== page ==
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article imageDigital Concert Hall brings Berlin Philharmonic directly to you

By Jack Derricourt     Jun 2, 2017 in Entertainment
For lovers of classical music, the Berlin Philharmonic is a name that denotes excellence matched by few other orchestras the world over.
While many of fans of the orchestra may never set foot inside the gorgeous Philharmonie concert house in Berlin, they can enjoy high quality recordings of the performances on the orchestra’s Digital Concert Hall streaming service.
The way people engage with classical music is changing. Streaming on and YouTube has brought a love of classical music to corners of the world that may not even have a place to watch performances take place live, and has bolstered that passion in places where it had already taken root.
In his recent interview with Digital Journal, Music Director of the Toronto Symphony Orchestra Peter Oundjian spoke about the changing environment classical orchestras must work within:
“It’s a much more direct communication now,” said Oundjian. “We tend to play with a sense of event all the time. There’s a lot of excitement around a concert. We know we need to do that. Let’s face it — there’s a lot of entertainment out there. Thirty years ago there wasn’t that kind of entertainment available. When people decide to buy a ticket to come to a concert we better make it worth their while.”
Orchestras have had to change with the times to engage audiences in new, innovative ways — and the Berlin Philharmonic is no stranger to innovation. Under the direction of the esteemed conductor Herbert von Karajan, they produced the first classical recording on CD in 1980.
The hard work of the Berlin Philharmonic is paying off with the Digital Concert Hall. As of this year, 800,000 people have registered as users to watch the free content — interviews and educational concerts — and buy tickets, and 30,000 of have subscribed to the full streaming package.
It’s no surprise that people are eager to sign up for the service. Digital Concert Hall has a large selection of high quality performances on offer. The live streams and the archived concerts can be viewed on TV, desktop, tablet and smartphone devices so that you can watch the Berlin Philharmonic wherever the compulsion strikes you.
The level of content for the avid music fan is really impressive. A programme guide accompanies each concert, providing historical context and contemporary commentary. Extended interviews discussing the works are also made available, giving the audience keen insights into the work of the conductor, the musicians and their insights into the music.
Each concert is easily searchable with chapters within each concert — so if you’re wanting a bit of Berlioz, but don’t really fancy listening to Britten, you can skip ahead. You can also choose your quality setting; you can set the video quality up to the very highest available, or you can choose something a little more modest if you want to preserve your data.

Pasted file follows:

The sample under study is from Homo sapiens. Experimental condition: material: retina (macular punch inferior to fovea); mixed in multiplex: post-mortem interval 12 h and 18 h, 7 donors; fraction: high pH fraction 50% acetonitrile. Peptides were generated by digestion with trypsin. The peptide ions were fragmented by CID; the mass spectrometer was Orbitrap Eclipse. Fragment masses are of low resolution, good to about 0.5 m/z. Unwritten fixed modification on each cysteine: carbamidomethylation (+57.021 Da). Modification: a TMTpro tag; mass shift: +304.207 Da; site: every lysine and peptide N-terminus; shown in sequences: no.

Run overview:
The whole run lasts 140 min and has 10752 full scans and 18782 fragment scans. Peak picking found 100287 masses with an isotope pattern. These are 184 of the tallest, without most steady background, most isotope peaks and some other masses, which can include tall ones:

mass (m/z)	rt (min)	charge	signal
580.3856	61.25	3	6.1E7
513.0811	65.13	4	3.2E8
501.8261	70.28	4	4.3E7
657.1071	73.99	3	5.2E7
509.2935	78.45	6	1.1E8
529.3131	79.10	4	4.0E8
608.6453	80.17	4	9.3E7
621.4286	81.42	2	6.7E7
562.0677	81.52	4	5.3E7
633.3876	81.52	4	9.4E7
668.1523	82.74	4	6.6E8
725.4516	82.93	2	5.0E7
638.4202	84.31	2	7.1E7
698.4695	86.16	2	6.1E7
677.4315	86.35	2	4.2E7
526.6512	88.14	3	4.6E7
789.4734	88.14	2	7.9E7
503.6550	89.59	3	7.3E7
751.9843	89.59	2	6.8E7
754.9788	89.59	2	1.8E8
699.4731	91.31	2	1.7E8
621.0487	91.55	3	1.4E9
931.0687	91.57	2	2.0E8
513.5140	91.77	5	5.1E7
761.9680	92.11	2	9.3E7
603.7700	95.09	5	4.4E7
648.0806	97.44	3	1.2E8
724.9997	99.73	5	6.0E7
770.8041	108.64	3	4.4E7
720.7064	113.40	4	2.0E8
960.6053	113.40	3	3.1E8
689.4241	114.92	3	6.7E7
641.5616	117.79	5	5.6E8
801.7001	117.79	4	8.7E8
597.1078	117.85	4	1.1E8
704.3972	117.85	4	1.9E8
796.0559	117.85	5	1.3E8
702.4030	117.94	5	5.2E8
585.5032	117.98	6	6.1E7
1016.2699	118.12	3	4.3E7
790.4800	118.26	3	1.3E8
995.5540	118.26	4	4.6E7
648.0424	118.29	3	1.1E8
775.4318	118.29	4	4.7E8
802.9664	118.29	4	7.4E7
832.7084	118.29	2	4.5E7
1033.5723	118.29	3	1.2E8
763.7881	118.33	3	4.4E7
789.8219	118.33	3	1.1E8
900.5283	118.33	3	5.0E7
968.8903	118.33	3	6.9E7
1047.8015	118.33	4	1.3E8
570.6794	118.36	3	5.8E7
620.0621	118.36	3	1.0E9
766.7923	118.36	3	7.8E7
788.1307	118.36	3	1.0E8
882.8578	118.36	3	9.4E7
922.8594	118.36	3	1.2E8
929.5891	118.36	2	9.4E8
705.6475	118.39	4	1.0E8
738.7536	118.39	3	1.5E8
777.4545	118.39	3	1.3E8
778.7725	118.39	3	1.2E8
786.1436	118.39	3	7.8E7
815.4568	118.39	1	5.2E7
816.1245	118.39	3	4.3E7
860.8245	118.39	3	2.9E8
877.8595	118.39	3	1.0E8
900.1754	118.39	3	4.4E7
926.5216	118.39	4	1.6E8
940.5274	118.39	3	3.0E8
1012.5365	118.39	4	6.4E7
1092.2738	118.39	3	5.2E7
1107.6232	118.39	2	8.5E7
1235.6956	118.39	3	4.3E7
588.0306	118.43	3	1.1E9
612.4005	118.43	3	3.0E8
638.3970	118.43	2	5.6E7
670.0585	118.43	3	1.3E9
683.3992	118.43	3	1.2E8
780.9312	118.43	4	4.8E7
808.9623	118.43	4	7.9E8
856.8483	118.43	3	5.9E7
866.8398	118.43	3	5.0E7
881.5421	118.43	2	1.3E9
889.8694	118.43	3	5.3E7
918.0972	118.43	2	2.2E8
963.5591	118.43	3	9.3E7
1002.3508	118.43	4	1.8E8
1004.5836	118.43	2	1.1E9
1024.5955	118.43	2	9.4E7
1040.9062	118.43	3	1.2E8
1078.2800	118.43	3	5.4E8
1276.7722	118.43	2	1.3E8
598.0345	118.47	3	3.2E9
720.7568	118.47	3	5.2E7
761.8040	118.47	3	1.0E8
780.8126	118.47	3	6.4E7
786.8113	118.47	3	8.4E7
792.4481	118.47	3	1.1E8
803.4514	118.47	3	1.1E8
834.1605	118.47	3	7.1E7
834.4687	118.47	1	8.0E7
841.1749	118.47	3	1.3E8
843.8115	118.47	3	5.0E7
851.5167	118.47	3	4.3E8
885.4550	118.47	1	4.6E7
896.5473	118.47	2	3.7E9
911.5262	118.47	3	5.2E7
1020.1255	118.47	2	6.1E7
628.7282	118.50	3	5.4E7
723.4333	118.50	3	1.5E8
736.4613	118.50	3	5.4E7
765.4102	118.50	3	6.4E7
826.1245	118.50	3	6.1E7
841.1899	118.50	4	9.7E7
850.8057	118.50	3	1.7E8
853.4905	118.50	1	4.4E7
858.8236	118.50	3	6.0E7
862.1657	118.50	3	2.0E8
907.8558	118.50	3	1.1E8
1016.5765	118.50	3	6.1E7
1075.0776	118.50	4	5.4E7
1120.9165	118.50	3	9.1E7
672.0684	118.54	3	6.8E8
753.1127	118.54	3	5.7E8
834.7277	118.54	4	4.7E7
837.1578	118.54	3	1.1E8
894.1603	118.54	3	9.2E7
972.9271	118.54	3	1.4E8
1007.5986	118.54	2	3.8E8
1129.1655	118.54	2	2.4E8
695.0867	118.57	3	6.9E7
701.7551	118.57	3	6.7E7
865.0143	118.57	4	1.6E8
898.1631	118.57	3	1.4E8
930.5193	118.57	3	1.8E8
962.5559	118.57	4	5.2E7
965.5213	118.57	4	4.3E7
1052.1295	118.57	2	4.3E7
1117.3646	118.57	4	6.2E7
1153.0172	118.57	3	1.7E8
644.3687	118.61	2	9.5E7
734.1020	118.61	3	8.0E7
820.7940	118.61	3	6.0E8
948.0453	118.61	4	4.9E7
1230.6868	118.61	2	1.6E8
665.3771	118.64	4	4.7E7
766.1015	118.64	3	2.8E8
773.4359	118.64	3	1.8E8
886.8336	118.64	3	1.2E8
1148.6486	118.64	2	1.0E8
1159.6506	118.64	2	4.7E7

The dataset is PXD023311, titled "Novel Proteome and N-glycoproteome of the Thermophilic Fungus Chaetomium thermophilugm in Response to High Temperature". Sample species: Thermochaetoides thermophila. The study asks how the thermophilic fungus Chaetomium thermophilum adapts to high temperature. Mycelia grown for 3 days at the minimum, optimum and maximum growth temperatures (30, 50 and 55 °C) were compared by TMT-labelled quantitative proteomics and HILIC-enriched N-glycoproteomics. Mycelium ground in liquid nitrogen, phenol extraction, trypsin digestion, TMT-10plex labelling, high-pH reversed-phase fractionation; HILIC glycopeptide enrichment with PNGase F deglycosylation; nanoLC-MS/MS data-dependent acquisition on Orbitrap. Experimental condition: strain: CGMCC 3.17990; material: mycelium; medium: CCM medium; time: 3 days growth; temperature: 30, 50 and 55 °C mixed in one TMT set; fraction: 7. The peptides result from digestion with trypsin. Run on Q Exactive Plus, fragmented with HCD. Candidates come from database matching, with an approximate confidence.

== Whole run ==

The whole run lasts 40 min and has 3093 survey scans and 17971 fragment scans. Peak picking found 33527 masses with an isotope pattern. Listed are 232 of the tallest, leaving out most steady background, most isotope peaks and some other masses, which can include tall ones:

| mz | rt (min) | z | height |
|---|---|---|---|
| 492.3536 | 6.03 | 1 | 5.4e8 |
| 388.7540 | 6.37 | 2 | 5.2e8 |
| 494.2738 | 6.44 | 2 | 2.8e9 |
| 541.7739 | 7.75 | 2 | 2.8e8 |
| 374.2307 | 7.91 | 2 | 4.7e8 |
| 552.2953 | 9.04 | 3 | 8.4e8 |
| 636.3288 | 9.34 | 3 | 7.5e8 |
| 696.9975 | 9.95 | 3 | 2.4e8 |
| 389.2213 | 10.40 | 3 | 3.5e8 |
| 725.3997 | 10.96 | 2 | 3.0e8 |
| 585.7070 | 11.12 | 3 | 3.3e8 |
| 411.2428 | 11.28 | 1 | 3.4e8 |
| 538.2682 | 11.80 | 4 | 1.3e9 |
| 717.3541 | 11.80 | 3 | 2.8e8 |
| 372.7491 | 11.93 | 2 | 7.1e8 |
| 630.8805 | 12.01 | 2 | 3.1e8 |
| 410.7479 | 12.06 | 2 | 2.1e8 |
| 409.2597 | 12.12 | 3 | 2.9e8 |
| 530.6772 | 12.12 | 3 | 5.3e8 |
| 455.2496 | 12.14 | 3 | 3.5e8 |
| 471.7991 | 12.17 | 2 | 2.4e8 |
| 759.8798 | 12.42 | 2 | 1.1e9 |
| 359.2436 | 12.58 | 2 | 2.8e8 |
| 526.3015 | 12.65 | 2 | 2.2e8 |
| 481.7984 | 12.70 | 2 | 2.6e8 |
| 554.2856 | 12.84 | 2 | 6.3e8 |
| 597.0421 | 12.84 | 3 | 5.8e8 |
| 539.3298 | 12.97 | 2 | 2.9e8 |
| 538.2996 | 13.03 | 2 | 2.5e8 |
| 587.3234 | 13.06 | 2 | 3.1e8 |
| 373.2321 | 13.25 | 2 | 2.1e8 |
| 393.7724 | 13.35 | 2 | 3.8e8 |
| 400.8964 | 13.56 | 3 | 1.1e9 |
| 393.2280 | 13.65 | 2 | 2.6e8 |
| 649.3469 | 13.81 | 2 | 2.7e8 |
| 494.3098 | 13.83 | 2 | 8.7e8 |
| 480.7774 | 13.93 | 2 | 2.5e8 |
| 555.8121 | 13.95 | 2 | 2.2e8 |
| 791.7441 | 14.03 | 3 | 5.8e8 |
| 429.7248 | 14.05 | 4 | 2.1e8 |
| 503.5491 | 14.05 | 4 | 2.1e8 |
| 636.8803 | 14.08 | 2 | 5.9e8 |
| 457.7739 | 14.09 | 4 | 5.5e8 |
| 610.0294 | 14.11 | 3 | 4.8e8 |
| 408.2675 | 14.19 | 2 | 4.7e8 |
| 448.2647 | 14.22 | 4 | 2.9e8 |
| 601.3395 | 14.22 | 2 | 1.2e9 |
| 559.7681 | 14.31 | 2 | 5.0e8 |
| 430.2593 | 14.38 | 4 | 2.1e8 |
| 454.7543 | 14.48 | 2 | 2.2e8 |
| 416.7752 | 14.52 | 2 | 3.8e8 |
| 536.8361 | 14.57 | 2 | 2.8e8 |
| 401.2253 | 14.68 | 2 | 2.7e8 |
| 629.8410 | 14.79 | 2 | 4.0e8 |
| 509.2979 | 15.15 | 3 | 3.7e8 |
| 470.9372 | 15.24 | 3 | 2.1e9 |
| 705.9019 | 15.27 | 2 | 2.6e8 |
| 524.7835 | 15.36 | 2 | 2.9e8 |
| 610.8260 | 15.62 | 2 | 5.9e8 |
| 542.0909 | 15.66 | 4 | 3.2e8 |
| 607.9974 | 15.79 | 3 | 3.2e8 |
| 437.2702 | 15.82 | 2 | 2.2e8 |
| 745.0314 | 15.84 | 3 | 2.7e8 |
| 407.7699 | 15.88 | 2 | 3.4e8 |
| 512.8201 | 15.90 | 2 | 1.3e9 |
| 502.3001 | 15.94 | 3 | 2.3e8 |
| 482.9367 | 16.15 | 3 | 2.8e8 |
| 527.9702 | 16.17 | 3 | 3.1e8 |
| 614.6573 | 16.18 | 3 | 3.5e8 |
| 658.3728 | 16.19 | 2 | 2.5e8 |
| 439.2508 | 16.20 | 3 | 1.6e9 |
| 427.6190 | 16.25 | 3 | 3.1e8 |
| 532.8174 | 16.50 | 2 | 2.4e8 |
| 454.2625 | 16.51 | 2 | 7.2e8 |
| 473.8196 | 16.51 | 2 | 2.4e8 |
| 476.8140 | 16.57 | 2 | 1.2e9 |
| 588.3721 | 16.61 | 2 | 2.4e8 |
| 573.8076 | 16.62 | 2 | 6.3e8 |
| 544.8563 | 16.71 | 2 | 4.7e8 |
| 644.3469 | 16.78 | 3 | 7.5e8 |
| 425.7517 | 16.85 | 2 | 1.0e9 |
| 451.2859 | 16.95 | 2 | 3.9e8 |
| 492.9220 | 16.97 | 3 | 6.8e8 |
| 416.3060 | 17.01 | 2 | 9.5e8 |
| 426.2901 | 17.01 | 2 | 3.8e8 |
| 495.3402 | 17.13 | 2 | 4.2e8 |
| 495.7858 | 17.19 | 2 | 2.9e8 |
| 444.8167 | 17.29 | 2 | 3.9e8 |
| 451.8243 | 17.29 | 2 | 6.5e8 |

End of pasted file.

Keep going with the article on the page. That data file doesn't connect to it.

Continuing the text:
Each concert on the Digital Concert Hall is easily navigated and full of rich additional content lik...
Each concert on the Digital Concert Hall is easily navigated and full of rich additional content like program guides and interview commentary.
Monika Ritterhaus/ Berlin Phil Media
Both live streams of the performances by the Berlin Philharmonic and an archive of past performances are accessible to subscribers. The immense collection of archived performances includes some incredible concerts conducted by Herbert von Karajan, along with the energized physicality of the orchestra’s current conductor Simon Rattle.
Rattle’s shaking silver hair is writ large all over the newer Digital Concert Hall performances — he has been a big supporter of the orchestra’s streaming platform since it launched back in 2008. Speaking on the Digital Concert Hall back in 2009, Rattle said he felt that the shift towards digital was, “completely obvious that this was going to be the future… People are just expecting this to be there, like water.”
Orchestras the world over have to evolve to provide what a changing audience expects. The world is changed since Beethoven sat at his piano or Bartók raked his baton through the air. The Berlin Philharmonic is offering fans of classical music a way to connect with some of the finest performances online, and hopefully encouraging the audience to branch out and dive into the living world of music with even more gusto.
Time will tell if this quality and quantity of streaming could catch on with other internationally revered orchestras. Captivating and keeping a digitally-savvy audience may require bold moves from orchestras in the years to come, and setting up a subscription-based digital concert platform could be just the thing to maintain a healthy, growing audience.
More about Classical music, Classical, berlin philharmonic, Berlin, philharmonie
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